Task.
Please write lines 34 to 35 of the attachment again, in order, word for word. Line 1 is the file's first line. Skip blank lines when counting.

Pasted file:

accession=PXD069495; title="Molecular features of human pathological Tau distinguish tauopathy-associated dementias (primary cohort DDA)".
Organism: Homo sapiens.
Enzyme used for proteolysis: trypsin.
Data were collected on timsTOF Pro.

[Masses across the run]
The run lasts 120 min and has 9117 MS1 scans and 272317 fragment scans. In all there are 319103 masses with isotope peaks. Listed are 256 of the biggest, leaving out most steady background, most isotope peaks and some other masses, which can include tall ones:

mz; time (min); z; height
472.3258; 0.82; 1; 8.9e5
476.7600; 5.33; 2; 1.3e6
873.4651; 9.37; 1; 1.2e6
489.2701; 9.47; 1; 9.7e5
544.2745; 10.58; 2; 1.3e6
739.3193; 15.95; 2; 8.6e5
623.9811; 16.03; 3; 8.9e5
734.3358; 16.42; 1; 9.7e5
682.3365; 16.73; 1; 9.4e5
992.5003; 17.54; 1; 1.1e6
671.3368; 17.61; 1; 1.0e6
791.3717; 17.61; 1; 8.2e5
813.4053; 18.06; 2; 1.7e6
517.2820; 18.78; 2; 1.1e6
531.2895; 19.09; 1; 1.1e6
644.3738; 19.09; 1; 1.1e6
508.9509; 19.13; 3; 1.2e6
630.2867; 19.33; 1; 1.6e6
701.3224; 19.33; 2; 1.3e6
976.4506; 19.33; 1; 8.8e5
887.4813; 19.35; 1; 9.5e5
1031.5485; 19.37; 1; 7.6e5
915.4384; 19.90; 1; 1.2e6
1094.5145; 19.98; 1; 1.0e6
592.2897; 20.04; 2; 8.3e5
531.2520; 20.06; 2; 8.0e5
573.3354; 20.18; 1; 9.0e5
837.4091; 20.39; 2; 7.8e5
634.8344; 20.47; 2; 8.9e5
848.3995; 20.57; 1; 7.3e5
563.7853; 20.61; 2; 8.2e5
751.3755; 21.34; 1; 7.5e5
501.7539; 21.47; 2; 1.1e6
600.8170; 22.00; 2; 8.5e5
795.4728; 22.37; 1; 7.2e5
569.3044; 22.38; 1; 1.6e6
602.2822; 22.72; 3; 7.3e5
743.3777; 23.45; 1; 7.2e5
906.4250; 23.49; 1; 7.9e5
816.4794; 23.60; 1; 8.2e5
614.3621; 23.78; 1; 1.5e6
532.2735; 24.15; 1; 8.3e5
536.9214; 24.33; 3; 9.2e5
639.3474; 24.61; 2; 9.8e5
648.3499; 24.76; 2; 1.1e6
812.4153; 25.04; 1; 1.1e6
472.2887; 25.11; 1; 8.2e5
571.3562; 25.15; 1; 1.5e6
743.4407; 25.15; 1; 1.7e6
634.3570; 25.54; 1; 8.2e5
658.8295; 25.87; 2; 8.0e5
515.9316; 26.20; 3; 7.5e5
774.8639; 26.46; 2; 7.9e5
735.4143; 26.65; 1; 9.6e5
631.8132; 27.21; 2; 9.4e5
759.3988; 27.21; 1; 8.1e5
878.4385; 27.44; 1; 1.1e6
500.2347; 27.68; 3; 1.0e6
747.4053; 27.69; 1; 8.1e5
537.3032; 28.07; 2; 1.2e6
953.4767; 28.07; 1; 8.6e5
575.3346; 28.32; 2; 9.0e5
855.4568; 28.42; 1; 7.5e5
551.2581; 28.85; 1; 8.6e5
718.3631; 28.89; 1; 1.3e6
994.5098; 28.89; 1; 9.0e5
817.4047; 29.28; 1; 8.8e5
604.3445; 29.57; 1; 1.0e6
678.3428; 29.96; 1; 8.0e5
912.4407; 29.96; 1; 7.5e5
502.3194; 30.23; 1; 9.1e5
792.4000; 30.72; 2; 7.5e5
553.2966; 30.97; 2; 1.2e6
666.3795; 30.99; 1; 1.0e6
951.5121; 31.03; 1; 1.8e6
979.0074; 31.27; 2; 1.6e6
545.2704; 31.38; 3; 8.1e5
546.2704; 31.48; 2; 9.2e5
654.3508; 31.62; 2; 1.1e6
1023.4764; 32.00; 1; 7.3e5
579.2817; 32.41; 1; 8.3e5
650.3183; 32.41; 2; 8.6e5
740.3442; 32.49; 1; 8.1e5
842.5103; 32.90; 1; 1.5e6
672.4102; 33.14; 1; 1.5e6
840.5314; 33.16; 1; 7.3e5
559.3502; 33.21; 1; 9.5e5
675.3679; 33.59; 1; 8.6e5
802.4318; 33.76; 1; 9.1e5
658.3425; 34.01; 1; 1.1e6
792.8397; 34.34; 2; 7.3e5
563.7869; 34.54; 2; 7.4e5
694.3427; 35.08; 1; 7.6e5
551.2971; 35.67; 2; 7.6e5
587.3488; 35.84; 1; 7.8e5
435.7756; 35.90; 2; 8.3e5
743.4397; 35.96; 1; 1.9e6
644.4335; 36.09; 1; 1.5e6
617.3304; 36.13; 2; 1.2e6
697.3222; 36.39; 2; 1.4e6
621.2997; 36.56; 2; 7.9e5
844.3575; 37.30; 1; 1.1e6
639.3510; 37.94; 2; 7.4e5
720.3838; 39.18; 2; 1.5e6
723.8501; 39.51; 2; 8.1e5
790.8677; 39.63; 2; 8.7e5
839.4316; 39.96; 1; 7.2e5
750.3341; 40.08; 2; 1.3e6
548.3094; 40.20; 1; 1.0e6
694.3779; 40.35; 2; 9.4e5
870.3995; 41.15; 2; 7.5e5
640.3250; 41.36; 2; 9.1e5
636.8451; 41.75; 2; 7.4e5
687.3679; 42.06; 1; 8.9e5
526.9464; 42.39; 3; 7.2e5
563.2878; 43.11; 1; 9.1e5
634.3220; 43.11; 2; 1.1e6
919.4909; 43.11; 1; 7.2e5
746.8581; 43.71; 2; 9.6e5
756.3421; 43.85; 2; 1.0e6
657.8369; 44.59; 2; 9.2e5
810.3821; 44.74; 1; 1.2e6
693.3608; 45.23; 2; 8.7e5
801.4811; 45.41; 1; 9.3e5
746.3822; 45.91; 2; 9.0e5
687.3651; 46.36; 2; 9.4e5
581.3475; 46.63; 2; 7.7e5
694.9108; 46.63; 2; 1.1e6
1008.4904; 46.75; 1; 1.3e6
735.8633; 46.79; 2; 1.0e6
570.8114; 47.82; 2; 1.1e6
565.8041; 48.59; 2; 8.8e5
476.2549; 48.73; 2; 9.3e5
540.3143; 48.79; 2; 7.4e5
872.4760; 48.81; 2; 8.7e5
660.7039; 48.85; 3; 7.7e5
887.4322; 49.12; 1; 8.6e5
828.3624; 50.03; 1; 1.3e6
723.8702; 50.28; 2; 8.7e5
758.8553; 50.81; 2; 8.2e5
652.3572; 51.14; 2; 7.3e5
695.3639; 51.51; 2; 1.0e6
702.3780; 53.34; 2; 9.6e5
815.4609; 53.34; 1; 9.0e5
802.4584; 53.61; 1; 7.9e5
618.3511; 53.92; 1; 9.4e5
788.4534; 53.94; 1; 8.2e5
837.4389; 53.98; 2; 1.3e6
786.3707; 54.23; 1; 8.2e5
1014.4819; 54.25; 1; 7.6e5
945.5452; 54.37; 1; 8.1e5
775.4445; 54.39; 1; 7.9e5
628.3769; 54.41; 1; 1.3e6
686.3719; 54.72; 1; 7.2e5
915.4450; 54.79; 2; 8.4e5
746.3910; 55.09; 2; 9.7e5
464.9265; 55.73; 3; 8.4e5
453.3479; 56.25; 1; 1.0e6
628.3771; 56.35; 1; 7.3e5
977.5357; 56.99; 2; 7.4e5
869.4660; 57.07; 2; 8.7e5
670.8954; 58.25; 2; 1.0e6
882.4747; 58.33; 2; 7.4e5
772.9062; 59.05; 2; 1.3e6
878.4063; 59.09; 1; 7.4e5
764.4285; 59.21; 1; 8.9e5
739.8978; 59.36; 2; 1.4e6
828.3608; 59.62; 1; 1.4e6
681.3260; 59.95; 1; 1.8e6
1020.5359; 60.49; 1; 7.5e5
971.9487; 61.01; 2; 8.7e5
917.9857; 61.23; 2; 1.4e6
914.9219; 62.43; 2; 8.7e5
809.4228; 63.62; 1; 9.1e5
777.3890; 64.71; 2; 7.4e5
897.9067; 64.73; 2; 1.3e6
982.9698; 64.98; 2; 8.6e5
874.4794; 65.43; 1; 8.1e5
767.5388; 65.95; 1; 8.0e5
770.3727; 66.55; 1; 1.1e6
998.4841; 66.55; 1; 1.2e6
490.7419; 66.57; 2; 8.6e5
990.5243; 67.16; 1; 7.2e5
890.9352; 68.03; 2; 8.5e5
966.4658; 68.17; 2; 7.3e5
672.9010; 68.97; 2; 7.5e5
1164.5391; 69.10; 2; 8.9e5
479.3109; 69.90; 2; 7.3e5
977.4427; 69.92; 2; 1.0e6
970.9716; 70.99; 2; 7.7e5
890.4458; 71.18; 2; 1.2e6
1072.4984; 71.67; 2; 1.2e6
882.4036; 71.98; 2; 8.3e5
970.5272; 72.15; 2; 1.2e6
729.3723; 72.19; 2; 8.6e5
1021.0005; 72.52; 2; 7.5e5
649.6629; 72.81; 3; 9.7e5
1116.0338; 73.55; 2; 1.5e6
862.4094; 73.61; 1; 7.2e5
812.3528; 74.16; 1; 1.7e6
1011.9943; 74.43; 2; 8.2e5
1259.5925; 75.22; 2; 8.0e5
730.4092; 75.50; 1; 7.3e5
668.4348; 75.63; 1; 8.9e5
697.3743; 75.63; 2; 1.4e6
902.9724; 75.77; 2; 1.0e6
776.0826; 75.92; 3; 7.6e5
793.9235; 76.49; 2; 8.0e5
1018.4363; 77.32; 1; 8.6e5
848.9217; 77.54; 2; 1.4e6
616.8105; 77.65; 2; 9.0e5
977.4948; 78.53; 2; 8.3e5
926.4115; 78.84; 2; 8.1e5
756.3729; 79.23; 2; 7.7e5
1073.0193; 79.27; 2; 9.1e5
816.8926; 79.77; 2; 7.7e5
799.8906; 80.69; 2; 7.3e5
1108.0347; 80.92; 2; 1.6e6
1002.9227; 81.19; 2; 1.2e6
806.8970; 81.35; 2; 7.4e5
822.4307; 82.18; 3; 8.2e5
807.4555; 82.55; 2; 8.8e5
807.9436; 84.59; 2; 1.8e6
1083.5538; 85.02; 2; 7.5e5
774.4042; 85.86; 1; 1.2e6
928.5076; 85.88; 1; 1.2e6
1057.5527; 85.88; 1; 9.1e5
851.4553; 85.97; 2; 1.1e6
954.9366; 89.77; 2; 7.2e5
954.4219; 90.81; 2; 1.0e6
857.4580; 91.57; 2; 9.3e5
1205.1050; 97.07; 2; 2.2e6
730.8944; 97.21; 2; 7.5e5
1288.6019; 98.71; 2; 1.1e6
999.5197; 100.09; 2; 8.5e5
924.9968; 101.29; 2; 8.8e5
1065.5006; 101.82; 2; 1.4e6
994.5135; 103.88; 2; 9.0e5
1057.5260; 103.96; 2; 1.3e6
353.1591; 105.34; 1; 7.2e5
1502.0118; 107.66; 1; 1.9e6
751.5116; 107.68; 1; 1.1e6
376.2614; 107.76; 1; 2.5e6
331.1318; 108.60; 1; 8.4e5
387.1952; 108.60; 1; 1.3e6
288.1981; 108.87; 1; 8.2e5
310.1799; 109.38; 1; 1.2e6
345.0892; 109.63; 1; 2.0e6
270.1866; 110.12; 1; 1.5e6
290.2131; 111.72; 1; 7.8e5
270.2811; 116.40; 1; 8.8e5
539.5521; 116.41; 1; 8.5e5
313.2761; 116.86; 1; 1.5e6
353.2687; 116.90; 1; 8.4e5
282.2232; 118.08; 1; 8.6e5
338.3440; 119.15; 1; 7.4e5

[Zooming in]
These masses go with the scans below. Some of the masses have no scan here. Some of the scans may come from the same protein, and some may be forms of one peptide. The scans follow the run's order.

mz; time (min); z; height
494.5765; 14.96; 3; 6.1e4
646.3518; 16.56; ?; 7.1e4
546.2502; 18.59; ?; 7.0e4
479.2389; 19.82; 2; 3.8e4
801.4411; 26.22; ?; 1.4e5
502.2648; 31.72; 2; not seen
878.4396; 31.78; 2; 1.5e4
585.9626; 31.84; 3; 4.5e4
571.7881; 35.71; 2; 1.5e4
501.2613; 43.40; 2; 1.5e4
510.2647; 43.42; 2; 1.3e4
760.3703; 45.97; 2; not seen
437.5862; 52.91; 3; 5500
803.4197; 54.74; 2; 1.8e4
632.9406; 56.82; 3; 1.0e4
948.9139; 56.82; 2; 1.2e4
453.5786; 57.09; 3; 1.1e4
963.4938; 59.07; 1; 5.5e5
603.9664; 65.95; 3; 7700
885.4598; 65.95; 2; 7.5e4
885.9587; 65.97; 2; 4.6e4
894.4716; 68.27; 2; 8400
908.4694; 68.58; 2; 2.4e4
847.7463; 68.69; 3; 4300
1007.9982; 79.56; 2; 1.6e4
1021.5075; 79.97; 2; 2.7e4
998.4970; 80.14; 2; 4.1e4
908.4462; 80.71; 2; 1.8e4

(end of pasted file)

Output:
573.3354; 20.18; 1; 9.0e5
837.4091; 20.39; 2; 7.8e5